Branding Vancouver looks at some of the more interesting logos and icons that appear in Vancouver’s food and beverage scene. Some of the explanations will be long and others short, but the goal of deeper understanding will be constant. If you want the backstory of a particularly compelling local brand revealed, let us know via @scoutmagazine and we’ll try to figure it out.
The Brand: This week we’re getting a bright dose of neon via Bao Bei Chinese Brasserie. The iconic sign that hangs above the entrance to the award-winning Chinatown restaurant was a collaborative effort by the creative team at Glasfurd & Walker and Bao Bei’s owner, Tannis Ling. The work of art was inspired by many things, including Chinese medicine, delicious dumplings, and the many neon signs that Vancouver was once upon a time internationally famous for.
Here’s the story, as told by Tannis…
“The idea came from, well…I always wanted to have a neon sign. It just fit in with the neighbourhood. There were a lot of neon signs before in Chinatown and I wanted to bring that back. We also got a grant from the city, which helped. I would never have been able to afford it had they not given it to us. It was an empty storefront grant that the city was giving to new business owners to fix up the fronts to make them look nice.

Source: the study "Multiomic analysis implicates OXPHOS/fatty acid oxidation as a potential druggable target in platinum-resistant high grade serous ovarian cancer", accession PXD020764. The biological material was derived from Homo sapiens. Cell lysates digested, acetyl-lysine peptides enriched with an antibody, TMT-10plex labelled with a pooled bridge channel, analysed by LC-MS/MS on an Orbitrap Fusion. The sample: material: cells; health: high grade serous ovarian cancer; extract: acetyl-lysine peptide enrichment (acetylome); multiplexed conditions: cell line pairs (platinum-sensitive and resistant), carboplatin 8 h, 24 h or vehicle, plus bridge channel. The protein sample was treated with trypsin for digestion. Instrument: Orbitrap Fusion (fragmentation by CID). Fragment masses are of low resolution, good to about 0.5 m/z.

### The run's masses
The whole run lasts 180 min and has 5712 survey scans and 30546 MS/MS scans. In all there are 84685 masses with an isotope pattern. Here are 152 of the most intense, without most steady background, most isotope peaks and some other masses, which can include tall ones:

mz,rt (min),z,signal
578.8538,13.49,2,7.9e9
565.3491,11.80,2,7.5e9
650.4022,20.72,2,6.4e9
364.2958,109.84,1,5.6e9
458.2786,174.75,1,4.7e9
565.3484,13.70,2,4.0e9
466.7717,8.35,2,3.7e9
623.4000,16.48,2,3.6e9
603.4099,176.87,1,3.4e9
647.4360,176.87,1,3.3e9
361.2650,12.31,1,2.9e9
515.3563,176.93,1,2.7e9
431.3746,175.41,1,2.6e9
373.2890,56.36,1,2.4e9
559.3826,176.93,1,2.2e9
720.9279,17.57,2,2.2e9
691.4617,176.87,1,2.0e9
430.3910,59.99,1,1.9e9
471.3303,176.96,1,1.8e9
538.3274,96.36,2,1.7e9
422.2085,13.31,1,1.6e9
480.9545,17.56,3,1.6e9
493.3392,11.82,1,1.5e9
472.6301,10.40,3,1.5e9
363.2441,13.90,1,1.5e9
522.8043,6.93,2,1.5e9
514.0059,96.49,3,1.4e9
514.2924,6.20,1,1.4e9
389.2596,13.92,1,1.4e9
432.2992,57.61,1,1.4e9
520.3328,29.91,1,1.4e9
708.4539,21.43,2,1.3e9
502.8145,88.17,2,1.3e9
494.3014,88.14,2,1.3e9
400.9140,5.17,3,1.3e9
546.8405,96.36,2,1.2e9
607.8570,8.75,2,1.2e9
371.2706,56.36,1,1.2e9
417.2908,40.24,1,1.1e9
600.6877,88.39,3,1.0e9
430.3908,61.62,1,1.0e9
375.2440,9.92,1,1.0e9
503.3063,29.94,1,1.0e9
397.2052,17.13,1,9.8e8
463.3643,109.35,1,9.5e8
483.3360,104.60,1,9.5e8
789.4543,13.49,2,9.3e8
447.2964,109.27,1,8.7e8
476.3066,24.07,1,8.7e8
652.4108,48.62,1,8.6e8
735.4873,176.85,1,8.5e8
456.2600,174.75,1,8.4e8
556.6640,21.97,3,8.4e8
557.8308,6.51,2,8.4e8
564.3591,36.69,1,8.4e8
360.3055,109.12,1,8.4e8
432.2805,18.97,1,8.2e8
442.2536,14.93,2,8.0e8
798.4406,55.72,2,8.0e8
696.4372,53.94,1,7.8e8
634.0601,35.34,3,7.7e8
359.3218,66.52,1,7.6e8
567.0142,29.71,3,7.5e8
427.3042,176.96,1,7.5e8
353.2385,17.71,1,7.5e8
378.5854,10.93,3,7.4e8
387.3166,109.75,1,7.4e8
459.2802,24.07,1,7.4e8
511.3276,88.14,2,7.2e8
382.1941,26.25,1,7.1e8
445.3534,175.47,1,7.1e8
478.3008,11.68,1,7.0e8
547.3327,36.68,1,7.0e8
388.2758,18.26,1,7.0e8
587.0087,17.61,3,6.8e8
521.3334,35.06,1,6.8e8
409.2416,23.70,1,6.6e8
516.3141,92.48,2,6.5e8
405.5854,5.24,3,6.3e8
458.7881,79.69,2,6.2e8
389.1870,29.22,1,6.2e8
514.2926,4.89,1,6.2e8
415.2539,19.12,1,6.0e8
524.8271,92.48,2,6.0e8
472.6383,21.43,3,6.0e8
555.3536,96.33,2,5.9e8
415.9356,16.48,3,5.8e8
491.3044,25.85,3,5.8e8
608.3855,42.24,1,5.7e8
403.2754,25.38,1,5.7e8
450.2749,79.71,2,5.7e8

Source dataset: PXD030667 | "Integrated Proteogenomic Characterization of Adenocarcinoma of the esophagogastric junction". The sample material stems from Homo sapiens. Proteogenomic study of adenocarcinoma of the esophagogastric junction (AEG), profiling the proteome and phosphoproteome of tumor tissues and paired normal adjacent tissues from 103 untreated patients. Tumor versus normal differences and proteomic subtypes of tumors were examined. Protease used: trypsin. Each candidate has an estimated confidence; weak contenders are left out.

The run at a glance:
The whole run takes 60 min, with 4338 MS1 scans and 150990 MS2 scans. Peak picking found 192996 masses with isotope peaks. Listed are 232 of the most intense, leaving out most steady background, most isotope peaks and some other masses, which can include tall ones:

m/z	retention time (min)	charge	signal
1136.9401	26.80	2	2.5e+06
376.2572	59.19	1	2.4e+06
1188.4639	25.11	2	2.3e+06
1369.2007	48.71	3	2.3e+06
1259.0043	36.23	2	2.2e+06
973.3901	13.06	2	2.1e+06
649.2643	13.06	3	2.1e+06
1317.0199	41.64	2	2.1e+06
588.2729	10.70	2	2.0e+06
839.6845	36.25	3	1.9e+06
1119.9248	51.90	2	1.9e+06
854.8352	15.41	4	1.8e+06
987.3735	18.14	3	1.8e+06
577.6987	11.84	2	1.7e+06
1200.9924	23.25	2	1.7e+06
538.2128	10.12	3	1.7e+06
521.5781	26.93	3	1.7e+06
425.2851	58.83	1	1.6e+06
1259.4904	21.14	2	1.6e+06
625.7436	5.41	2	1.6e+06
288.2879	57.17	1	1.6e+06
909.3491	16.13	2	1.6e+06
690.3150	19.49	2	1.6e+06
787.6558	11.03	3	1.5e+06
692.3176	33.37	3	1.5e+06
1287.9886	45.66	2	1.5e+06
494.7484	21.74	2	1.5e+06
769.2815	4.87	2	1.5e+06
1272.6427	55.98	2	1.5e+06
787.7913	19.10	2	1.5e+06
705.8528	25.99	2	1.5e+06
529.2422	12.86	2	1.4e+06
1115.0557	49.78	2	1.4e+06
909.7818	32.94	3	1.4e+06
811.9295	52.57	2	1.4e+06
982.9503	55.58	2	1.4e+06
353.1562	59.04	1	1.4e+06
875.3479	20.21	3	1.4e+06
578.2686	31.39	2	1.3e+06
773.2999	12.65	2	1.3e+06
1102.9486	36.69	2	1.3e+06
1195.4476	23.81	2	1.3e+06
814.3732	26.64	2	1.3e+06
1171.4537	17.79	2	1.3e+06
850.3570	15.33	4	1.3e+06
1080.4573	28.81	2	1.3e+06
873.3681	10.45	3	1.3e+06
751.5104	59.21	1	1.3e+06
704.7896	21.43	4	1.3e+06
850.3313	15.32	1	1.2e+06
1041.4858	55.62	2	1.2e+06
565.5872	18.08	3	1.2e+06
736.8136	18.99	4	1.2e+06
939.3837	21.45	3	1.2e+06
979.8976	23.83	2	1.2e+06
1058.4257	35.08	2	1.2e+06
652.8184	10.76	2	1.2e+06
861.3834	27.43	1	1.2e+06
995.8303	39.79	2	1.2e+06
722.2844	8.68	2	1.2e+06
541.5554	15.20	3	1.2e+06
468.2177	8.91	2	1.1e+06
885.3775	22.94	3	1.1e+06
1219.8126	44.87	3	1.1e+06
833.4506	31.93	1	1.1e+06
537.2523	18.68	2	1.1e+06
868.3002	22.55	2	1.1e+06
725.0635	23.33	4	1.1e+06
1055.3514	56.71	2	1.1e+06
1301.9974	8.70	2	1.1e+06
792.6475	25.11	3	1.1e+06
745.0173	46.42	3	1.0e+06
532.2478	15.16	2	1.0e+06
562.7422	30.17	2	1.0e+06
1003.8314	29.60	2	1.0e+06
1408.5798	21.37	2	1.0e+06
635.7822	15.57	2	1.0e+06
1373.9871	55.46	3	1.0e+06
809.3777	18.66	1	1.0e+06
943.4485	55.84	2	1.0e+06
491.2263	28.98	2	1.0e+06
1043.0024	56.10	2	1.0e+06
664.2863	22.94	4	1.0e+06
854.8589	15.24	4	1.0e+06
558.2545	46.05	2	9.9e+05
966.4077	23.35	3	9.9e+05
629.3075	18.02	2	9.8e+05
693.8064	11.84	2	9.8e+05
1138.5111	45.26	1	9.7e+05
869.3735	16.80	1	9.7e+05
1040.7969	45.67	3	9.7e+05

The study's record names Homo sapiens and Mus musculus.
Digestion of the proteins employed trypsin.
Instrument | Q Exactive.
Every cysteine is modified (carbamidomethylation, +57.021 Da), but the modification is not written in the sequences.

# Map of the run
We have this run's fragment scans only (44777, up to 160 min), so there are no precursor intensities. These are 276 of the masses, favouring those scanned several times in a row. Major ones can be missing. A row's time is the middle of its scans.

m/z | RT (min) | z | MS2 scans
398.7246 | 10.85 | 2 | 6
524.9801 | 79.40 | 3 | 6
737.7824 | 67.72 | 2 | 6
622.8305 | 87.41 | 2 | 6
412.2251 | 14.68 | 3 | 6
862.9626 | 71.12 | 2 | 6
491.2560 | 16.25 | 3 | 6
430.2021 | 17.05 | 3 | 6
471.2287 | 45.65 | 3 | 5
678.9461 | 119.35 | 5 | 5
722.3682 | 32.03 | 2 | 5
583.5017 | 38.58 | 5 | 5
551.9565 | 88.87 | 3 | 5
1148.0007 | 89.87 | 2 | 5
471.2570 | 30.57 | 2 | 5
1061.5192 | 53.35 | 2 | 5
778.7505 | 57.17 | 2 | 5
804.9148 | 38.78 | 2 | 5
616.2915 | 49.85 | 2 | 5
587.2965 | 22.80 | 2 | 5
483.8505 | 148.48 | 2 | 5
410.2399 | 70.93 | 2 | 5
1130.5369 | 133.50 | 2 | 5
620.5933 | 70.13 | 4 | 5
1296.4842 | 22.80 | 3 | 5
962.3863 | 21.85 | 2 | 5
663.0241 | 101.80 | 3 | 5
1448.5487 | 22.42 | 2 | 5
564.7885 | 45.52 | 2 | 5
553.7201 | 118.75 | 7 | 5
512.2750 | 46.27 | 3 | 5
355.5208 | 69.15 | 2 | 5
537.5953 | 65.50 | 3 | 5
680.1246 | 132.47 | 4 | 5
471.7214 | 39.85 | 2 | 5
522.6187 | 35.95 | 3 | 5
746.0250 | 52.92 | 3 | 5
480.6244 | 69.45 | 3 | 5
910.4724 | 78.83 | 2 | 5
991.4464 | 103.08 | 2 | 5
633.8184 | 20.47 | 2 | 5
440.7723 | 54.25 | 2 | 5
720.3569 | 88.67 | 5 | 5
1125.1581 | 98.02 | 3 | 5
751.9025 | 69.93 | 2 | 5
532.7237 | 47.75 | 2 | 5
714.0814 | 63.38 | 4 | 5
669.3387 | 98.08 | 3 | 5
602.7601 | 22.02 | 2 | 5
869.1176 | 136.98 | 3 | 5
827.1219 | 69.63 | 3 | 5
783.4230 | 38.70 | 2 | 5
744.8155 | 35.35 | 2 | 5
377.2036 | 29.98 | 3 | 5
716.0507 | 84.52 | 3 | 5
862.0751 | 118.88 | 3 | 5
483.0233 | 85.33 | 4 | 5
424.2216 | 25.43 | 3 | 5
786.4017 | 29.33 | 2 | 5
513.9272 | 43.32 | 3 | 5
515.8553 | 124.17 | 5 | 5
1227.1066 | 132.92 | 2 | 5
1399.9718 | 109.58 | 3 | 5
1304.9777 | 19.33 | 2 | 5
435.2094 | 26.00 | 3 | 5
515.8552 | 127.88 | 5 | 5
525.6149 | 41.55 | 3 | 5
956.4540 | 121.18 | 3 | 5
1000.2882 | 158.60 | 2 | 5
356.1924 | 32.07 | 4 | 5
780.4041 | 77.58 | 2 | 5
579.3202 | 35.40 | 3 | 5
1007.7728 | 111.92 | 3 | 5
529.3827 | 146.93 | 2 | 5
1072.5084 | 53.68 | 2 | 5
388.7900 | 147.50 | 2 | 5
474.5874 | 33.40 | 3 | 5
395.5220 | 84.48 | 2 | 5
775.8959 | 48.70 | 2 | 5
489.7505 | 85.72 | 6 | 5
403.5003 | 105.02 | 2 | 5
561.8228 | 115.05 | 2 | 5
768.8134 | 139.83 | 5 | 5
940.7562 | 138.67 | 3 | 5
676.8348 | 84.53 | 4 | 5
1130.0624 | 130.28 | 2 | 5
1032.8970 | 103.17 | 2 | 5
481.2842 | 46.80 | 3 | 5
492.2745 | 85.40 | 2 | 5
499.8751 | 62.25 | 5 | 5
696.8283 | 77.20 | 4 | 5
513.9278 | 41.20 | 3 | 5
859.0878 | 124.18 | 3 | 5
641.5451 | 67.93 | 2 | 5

Once we secured the funding, the idea just kind of fit with the restaurant concept itself. It was a Chinese Brasserie and a lot of the branding kind of looked back at this book I found which was called Hong Kong Apothecary. So a lot of the graphic motifs and a lot of the fonts and a lot of the little graphics you see everywhere are from that book.
Then we looked at old signs as well. I always wanted the sign to say “dumplings”. You know how the old signs used to say “cocktails” or something with an arrow…you know…pointing at the restaurant. We just took a lot of the graphics from that book and old signs, then Phoebe Glasfurd worked on the design and I just tweaked a few things here and there.
I don’t remember it being a drawn-out process. We talked about it, then they came back to me with a few ideas and then we came to the final version after about three different versions of it had been worked on. It was a natural and fun process.”
Here’s a visual history Bao Bei, from blank canvas to busy room: